- Schools Outreach e.g. Rushcliffe School, Arnold Hill Academy, Nottingham College, the German School in Richmond, King’s School Macclesfield.
- TV and radio interviews e.g. Notts TV, TVNZ, BBC Radio 4, BBC Radio Nottingham, Radio NZ.
Key Partners and Beneficiaries
Projects related to the centre work in collaboration with a variety of local, national and international institutions, for example:
- British Library
- British Museum
- Canalside Heritage Centre
- The National Holocaust Centre and Museum
- Nottingham Castle Trust
- National Justice Museum
- National Arboretum
- REACH project (EU funded ‘Re-designing Access to Cultural Heritage for a wider participation)
- E-RIHS (The European Research Infrastructure for Heritage Science)
- Holocaust Centre Huddersfield
- Workhouse Museums Network
- Legacies of the Holocaust
- Sous les Pavés The Troubles: Recovering Memory of Northern Ireland's 1968
- From Myth to Majesty: An Historical and Scientific Exploration of Fifteenth-Century British Royal Genealogies
- East Midlands History and Heritage Society
- East Midlands Voices
- Community curation and curators: reversing the curator-audience relationship
- The Jewish Brigade Group and Italy
- Memory and Race in the USA
- Mourning as Resistance: Lynching, Memory and Grief
- The Wailing Woman: La Lllorona and Day of the Dead
- Understanding Southwell
- Luke Butler - Southeast Asian Illuminated Manuscripts : A Study of the Maritime Silk Road Using Scientific Imaging and AI
- Edward Cheetham - Hospital and Healthcare Communities in Derbyshire and Nottinghamshire 1900-1939
- Amy Hondsmerck - Playing with Interpretation: The Video Game in the Museum Sector
- Elizabeth Kendrick - The Digitisation and Virtual Future of Holocaust Survivor Testimony at the National Holocaust Centre and Museum
- Chris Pickup - From Science to Exhibition: Research, Imaging and Interpretation in the Heritage Sector
- Makiko Tsunoda A study of 18th to 19th-century Japanese Nanga Paintings through art historical and material analysis, with a focus on the Nanpin School
- Amy Williams - Memory of the Kindertransports in National and Transnational Perspective
- Hannah Wilson - The Materialisation of Sobibor Death Camp: Artefacts, Narratives and Representation
- Carly-Emma Leachman - The Management of the Health and Social Needs of Displaced People during the Second World War
- Stacey Griffiths - A comparative case study of the origins and spatial practices of three mid-Victorian rural reformatory institutions
- Chris Dodd - Labour's commitment to control hospital capital expenditure through greater economic planning in the 1960s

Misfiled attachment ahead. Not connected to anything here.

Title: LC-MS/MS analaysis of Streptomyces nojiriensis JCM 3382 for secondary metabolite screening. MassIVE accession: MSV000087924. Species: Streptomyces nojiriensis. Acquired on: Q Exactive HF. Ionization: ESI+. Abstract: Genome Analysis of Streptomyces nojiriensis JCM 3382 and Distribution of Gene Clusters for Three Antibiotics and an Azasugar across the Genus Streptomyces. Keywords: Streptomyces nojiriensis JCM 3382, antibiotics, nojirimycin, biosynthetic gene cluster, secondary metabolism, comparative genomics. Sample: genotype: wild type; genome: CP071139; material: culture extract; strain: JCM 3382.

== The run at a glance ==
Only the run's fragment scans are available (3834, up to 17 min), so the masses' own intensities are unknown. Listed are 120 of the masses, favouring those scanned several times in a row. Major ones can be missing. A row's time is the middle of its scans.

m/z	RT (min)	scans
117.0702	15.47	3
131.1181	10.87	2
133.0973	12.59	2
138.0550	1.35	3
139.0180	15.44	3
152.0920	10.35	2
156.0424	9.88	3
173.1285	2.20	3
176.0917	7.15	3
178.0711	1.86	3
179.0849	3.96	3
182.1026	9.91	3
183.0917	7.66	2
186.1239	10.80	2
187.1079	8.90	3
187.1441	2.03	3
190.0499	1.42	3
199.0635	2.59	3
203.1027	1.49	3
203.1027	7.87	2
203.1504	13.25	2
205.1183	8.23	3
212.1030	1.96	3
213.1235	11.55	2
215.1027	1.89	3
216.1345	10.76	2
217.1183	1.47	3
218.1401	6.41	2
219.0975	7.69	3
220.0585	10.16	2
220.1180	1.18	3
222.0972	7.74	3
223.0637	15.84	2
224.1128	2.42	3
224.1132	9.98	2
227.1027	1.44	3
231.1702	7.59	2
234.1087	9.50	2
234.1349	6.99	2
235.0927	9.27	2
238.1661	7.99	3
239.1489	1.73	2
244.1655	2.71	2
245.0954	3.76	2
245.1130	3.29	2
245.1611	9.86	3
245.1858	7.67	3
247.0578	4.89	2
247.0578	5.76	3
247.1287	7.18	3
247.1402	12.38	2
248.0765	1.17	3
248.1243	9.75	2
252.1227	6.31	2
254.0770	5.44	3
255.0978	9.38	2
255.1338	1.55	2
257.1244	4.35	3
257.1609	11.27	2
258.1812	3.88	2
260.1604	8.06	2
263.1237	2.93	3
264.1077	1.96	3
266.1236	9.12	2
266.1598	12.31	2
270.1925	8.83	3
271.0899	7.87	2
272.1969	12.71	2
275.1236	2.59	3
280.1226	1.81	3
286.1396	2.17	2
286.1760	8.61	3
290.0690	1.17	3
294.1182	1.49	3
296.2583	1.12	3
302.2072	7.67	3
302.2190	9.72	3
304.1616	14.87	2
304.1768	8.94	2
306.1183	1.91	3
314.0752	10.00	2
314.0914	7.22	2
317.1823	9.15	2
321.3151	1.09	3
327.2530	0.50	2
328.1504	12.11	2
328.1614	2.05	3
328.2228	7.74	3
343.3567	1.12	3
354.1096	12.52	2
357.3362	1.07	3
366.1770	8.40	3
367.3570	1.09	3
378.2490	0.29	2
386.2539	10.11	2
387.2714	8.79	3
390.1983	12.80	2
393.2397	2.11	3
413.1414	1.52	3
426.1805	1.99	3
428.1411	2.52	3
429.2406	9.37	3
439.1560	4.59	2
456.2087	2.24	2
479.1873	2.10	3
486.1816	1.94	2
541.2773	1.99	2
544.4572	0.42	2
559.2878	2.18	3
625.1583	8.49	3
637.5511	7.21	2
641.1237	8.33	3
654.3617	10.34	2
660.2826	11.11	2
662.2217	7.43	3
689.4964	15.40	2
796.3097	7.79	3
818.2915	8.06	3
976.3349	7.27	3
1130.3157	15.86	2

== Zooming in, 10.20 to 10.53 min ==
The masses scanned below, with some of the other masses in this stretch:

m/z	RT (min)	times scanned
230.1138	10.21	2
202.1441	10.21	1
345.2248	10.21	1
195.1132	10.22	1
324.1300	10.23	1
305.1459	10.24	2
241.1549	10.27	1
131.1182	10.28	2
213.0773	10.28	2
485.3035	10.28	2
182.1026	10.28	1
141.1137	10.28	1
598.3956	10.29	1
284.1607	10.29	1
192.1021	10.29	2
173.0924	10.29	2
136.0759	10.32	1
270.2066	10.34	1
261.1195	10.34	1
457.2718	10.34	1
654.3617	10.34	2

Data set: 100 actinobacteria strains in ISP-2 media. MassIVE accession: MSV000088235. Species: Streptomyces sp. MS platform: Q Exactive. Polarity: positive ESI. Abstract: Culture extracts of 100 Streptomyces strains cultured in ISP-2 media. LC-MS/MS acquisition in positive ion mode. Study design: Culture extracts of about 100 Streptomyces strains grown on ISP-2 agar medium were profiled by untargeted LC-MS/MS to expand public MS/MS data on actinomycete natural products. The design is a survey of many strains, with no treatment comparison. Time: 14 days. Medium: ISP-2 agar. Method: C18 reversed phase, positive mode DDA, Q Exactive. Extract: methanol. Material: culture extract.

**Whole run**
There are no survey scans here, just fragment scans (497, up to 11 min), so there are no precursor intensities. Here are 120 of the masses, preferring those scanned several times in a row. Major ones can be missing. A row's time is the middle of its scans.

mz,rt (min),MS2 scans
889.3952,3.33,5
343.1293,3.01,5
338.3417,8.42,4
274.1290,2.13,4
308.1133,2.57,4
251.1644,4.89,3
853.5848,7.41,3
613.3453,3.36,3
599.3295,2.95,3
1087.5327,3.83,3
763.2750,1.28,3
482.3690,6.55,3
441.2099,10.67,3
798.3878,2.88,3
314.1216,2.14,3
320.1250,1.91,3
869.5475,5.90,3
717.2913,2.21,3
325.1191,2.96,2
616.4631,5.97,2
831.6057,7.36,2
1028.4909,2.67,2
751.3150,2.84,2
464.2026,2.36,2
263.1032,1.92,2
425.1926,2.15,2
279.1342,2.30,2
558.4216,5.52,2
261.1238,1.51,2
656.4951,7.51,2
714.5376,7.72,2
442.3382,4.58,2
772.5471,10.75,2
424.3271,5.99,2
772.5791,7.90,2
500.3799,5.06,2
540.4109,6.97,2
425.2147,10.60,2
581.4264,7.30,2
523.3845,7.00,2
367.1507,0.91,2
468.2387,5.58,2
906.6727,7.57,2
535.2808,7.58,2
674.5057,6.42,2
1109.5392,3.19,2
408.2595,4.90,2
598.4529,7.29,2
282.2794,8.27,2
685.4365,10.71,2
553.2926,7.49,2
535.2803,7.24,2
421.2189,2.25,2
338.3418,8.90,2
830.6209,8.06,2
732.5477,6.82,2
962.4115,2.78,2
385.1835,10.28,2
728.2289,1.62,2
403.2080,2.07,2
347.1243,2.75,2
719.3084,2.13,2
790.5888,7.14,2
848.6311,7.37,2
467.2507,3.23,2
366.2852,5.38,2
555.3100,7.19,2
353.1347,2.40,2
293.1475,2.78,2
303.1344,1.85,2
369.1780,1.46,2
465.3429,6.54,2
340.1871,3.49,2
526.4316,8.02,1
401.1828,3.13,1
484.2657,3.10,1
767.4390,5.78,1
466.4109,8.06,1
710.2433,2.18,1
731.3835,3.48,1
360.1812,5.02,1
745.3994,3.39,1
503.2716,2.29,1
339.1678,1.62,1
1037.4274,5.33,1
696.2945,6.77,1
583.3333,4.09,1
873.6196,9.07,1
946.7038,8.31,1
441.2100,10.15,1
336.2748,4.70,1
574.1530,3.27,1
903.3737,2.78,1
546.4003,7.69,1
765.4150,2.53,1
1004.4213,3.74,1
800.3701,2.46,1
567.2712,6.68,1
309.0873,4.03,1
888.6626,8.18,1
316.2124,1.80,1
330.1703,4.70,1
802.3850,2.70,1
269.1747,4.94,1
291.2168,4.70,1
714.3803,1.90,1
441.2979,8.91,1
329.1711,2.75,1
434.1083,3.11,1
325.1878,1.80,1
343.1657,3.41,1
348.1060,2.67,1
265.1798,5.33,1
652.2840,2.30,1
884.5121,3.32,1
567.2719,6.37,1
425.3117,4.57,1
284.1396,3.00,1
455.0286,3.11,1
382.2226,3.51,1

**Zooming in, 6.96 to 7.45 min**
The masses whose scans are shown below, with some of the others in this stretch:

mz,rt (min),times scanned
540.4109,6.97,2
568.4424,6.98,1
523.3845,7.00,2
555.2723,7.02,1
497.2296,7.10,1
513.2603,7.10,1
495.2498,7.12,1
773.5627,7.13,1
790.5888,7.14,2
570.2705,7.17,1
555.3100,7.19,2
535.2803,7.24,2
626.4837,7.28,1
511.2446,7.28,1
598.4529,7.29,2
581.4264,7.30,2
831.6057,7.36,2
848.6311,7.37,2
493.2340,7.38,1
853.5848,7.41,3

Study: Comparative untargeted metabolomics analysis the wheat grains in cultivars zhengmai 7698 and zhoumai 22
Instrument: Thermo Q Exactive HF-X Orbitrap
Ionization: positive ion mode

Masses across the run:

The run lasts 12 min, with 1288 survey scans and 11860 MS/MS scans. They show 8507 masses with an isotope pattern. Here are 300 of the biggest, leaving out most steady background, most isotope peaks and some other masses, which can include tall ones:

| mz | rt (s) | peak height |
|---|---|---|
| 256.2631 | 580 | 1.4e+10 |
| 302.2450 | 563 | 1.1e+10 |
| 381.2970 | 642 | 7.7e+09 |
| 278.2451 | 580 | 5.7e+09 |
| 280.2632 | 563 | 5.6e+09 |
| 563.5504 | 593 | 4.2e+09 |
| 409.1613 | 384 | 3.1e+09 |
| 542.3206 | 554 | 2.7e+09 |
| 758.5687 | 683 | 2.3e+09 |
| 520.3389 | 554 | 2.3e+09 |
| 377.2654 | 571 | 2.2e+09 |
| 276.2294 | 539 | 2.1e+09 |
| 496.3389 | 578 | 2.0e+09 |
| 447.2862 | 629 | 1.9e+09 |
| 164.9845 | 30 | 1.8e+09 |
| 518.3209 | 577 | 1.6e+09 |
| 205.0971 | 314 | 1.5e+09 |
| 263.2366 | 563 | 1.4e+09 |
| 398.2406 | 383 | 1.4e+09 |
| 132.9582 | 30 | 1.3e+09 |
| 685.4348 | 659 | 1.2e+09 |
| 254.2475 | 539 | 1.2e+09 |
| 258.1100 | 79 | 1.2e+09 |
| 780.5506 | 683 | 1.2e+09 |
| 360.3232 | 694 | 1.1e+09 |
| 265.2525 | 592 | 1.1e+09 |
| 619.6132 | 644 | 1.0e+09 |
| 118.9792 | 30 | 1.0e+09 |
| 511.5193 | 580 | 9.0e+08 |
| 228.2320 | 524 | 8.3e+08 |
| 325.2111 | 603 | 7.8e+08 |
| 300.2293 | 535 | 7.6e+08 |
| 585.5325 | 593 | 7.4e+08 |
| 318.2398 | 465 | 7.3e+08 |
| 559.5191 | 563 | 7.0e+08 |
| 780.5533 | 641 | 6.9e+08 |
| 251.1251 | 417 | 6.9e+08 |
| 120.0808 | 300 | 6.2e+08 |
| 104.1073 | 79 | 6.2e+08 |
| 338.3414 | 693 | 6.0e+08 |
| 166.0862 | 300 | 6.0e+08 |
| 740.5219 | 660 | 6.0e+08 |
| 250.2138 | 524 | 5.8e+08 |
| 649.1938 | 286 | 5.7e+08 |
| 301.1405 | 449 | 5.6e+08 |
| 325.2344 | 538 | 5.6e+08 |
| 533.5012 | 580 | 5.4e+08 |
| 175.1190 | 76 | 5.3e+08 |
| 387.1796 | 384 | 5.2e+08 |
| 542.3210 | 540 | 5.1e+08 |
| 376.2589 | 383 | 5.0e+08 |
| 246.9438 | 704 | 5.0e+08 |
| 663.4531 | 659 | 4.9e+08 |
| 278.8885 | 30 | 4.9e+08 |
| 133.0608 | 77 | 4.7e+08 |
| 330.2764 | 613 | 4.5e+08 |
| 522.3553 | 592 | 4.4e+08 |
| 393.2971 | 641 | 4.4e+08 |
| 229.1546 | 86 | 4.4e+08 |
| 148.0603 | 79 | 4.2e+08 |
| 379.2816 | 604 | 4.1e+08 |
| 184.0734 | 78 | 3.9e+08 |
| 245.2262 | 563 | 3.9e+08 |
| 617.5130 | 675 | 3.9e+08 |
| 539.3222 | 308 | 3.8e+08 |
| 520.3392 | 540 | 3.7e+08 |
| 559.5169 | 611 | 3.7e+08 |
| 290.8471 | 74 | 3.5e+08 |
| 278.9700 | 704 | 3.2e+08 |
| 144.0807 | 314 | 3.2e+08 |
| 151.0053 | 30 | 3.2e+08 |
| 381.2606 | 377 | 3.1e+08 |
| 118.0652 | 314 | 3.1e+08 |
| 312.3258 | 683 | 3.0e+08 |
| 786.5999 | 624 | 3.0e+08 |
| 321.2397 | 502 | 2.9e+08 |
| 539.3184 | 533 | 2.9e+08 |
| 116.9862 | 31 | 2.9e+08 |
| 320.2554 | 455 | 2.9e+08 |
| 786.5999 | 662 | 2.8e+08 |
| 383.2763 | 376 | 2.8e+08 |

- Heather Green - Critical Approaches to the Interpretation of Literary Heritage: Nottingham as City of Literature
- Catrin Harris - Holocaust Education in Primary Schools
- Rachel Crisp
- FANTONI, G., 2018. ‘Brotherhood of arms: patriotism, Atlanticism and sublimation of war in 1950s Italian war movies.’ In: L. SALSINI and T. CRAGIN, eds., Resistance, heroism, loss: World War II in Italian literature and film. The Fairleigh Dickinson University Press series in Italian studies . Lanham: Rowman & Littlefield.
- HAYES, N. , 2018. ‘Heritage, craft, and identity: twisthands and their machinery in what's left of the British lace industry’. Labour History Review, 83 (2), pp. 147-177.
- NIVEN, B., 2018. Hitler and Film: The Fuhrer's Hidden Passion. Yale University Press.
- BLACK, G., 2017 Ch 17, ‘Museums and Tourism: time to make friends’, in Hooper, G.(ed.) Heritage and Tourism in Britain and Ireland, London: Palgrave/Macmillan
- NIVEN, B., 2017. Generation war and post-didactic memory: the Nazi past in contemporary Germany. In: P. Finney, ed., Remembering the second world war. Remembering the modern world . London: Routledge, pp. 30-45.
- WOODLEY, J., 2017. 'Ma is in the park': memory, identity, and the Bethune Memorial’ Journal of American Studies
- BLACK, G., 2016. Remember the 70%: sustaining 'core' museum audiences. Museum Management and Curatorship.
- FULLER, A., 2015. Between two worlds: the autos sacramentales of Sor Juana Inés de la Cruz. Cambridge: MHRA (Modern Humanities Research Association).
- COOKE, P. and FANTONI, G., 2016. 'We all miss you': Enrico Berlinguer in post-Berlin Wall Italy. Twentieth Century Communism (11), pp. 130-146.
- HAYES, N., 2014. Nottingham elites and civil society 1900-1950: status, engagement & lifestyle. Nottingham: Nottingham Elites
- NIVEN, B., 2014. Representations of flight and expulsion in East German prose works. Studies in German literature linguistics and culture. Rochester: Camden House.
- WOODLEY, J., 2014. Art for equality: the NAACP’s cultural campaign for civil rights. University Press of Kentucky.